Protip: Give your accountant access to your cloud-based accounting software. This access to real-time data can help them give you better advice throughout the year.
Did you know that tax laws aren’t just rules to be followed? In many cases, they’re designed to incentivize certain behaviors. You can use these to your advantage if you know what they are.
For instance, did you know that you can deduct up to $5,000 of startup expenses in your first year of operations? Are you aware of the tax credit for research and development activities? Are you taking advantage of the tax benefits for contributing to a retirement plan? Are you deducting home office expenses? You may be able to purchase new equipment and write off the entire cost in the year you buy it. Every business is eligible for different tax breaks, yet many of them are still overlooked. So ask your accountant about potential tax breaks that apply to your business.
If you work with an accountant, they can help you estimate your tax liability and make quarterly estimated payments. Whether you get professional help or handle it yourself, making estimated tax payments is crucial. For one, it can help you avoid a big tax bill come April 15th and ease your cash flow. For another, it’s required. The U.S. tax system is a “pay as you go” system, meaning individuals and businesses are required to pay estimated taxes as income is earned. If you fail to pay enough, you could get hit with underpayment penalties at year-end.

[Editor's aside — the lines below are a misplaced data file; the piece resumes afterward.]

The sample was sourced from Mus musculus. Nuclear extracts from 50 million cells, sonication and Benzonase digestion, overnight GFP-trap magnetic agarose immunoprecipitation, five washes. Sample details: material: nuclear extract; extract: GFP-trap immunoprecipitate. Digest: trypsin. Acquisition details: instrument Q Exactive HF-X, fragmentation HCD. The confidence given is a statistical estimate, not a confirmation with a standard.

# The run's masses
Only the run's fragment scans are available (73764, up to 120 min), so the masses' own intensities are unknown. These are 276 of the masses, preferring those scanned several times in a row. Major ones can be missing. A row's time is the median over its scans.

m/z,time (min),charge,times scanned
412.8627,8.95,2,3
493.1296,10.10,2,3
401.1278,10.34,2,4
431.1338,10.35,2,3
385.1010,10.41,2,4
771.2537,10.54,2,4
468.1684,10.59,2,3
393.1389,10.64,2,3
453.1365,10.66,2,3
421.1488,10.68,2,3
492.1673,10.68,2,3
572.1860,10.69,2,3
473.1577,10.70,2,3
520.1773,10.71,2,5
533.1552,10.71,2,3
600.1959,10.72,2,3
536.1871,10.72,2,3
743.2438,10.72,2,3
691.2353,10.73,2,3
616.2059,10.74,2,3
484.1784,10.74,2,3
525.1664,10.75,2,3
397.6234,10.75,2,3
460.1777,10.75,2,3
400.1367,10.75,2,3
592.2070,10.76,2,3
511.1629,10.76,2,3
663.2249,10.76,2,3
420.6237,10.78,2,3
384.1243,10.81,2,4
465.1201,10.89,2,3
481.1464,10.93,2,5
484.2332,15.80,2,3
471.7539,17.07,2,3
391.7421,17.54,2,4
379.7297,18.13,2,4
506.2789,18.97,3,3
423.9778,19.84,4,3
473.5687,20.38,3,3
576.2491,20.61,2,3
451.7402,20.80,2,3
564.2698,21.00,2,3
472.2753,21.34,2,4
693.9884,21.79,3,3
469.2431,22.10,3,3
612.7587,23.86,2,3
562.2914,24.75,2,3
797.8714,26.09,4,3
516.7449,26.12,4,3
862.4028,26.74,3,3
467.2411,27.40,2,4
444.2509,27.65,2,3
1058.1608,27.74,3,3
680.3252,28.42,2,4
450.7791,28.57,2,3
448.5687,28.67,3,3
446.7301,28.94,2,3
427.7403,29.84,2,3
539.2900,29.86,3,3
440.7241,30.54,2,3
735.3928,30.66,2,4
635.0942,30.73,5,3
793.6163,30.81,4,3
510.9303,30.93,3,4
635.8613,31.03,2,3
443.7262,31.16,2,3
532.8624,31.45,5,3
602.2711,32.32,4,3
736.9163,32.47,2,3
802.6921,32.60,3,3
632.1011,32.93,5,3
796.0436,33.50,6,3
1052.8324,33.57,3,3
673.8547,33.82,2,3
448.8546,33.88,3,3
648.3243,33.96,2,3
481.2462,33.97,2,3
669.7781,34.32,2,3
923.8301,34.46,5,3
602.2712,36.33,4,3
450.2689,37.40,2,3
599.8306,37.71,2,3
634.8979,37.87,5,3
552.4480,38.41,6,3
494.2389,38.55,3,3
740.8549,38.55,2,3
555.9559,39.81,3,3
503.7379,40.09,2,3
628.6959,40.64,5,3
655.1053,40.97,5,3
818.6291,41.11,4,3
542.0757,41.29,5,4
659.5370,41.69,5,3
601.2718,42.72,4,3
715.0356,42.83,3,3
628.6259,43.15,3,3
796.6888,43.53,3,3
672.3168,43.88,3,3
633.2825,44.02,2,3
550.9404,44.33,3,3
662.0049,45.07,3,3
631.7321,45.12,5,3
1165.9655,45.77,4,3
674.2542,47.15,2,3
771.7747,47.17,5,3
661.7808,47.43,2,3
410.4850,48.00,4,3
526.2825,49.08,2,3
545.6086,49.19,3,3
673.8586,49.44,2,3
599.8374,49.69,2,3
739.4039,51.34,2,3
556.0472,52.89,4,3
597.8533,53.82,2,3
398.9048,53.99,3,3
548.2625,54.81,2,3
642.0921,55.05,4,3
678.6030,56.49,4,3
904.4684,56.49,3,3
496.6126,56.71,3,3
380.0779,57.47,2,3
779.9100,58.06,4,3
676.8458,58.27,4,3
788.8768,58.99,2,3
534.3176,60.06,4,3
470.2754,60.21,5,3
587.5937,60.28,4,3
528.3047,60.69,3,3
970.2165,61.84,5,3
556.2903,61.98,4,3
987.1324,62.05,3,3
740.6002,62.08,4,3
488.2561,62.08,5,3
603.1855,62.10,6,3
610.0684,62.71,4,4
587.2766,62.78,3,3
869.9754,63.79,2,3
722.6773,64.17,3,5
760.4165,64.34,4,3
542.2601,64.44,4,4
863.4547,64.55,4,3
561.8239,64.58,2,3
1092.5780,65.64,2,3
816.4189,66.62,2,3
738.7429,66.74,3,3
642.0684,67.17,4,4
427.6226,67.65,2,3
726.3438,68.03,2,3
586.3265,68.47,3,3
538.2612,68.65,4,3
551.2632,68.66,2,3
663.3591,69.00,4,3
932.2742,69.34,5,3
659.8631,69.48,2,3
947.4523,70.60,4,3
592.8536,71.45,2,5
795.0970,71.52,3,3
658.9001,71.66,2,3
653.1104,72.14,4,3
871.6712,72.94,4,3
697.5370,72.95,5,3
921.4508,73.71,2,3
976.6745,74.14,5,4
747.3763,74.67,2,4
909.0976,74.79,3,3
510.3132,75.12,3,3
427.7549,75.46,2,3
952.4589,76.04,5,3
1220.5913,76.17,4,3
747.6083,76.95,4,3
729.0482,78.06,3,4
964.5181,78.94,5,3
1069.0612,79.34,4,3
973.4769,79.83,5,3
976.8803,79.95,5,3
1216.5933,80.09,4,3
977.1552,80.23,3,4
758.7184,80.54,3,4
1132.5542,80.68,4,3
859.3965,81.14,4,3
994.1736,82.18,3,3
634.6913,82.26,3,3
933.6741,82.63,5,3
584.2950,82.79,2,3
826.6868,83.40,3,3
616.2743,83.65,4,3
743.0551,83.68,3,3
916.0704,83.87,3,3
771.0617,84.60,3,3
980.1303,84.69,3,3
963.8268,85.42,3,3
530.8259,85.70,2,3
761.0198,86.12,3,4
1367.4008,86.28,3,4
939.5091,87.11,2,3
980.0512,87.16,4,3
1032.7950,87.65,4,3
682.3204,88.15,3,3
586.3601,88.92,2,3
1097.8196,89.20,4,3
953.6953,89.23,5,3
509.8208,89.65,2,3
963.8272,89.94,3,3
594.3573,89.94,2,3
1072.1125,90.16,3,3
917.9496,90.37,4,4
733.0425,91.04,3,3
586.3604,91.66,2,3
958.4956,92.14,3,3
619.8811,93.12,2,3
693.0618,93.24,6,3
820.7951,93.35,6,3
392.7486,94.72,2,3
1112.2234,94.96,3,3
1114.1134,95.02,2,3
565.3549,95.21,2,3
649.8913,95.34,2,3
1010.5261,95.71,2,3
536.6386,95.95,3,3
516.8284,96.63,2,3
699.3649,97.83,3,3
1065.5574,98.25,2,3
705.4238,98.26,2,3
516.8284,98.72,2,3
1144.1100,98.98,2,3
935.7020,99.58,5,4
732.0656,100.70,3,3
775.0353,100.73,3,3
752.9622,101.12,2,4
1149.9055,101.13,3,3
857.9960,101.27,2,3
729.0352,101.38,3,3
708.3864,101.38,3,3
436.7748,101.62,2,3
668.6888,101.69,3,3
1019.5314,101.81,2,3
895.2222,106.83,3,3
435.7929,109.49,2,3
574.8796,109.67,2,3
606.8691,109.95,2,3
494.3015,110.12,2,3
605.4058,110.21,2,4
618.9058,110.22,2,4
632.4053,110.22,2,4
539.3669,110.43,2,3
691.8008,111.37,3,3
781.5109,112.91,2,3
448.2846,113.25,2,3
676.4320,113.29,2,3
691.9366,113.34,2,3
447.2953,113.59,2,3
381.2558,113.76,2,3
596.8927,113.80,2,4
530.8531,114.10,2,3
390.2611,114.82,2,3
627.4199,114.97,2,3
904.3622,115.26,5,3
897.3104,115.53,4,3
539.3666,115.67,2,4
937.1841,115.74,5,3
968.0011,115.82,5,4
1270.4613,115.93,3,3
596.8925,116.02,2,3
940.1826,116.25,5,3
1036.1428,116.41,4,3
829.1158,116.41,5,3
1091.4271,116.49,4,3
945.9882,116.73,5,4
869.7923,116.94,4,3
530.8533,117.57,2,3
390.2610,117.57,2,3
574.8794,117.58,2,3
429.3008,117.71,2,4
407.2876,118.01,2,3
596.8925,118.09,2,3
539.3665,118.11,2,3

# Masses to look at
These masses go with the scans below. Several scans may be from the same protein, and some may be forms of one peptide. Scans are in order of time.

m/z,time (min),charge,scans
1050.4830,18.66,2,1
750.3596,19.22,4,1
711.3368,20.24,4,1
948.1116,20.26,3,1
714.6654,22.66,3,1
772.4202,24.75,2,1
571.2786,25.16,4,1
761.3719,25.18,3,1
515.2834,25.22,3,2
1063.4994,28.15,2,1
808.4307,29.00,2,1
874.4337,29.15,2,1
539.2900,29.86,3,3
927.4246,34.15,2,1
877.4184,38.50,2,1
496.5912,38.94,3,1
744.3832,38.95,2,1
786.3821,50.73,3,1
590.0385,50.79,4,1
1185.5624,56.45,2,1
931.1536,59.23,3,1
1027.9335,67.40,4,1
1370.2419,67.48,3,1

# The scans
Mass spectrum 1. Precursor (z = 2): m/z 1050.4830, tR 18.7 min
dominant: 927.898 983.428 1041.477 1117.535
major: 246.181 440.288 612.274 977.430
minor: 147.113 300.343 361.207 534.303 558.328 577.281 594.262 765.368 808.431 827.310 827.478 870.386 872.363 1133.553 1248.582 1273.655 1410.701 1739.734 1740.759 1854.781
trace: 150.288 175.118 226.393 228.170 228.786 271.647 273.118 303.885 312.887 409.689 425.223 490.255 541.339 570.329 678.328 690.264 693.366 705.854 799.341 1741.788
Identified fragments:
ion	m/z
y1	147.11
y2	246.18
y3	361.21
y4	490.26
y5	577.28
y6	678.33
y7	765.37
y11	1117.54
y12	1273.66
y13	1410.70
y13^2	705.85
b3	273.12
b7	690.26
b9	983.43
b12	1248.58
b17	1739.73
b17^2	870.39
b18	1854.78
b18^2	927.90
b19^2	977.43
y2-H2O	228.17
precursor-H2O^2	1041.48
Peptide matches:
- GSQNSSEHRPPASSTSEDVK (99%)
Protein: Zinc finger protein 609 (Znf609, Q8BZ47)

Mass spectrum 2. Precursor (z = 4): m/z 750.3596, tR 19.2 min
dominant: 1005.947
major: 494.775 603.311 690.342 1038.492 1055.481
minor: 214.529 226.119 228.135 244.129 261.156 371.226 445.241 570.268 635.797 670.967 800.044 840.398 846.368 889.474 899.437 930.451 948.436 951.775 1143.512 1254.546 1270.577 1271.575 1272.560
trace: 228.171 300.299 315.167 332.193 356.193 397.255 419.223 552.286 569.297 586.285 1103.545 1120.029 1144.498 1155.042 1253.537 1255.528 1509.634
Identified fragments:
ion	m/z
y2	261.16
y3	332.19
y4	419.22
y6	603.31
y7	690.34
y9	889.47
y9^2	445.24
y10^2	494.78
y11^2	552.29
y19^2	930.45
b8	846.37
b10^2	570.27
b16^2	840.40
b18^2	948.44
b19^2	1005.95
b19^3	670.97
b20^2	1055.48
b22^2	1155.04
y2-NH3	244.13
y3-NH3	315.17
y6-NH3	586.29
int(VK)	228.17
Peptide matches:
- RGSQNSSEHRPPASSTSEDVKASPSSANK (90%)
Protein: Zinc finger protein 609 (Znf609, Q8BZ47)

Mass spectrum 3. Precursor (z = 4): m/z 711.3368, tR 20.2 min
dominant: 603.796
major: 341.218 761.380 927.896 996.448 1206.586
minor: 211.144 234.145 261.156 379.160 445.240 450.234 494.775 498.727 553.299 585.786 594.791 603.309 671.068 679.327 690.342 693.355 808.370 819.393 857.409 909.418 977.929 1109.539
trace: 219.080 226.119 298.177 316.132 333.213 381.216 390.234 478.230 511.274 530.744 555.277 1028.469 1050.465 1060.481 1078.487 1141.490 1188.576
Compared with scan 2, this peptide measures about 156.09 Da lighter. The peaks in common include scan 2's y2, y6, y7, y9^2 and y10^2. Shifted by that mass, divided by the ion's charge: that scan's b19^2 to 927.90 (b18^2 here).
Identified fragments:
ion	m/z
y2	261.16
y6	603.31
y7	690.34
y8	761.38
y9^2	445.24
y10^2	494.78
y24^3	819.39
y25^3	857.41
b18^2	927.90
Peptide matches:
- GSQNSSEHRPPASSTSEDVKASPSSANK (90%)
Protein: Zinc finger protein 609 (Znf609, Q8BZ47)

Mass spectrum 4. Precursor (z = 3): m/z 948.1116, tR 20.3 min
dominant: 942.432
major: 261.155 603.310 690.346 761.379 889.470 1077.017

If you’re not sure where to start, consider setting up a separate savings account specifically for taxes. Each month, transfer 25% of your net profits from the business to that account, then cut a check to the IRS quarterly (on April 15th, June 15th, October 15th, and January 15th) or make a payment online using the IRS’s Direct Pay service.
Your actual tax liability will depend on a lot of factors, including your business structure and eligibility for other deductions and credits. Talk to your tax professional to get a more accurate estimate, but 25% is a good rule of thumb for many businesses just starting out.
No matter your business, you probably manage deadlines, appointments, due dates, targets and everything in between. If you can’t seem to file your return on time, start thinking about the tax filing deadline like you would any other deadline in your business: non-negotiable.
When you fail to file your return on time, in addition to paying any taxes you owe and paying interest on the past-due balance, you’ll be penalized for failing to file and pay on time. Those penalties can add up fast, making paying Uncle Sam even more of a burden than it already is.
As we coast into summer, tax season seems far away, but it will be here before you know it. Take the necessary steps now to organize your records properly. Spending some time now will make next tax season a breeze and help you gain a better understanding of taxes. That just makes good business sense for any small business owner.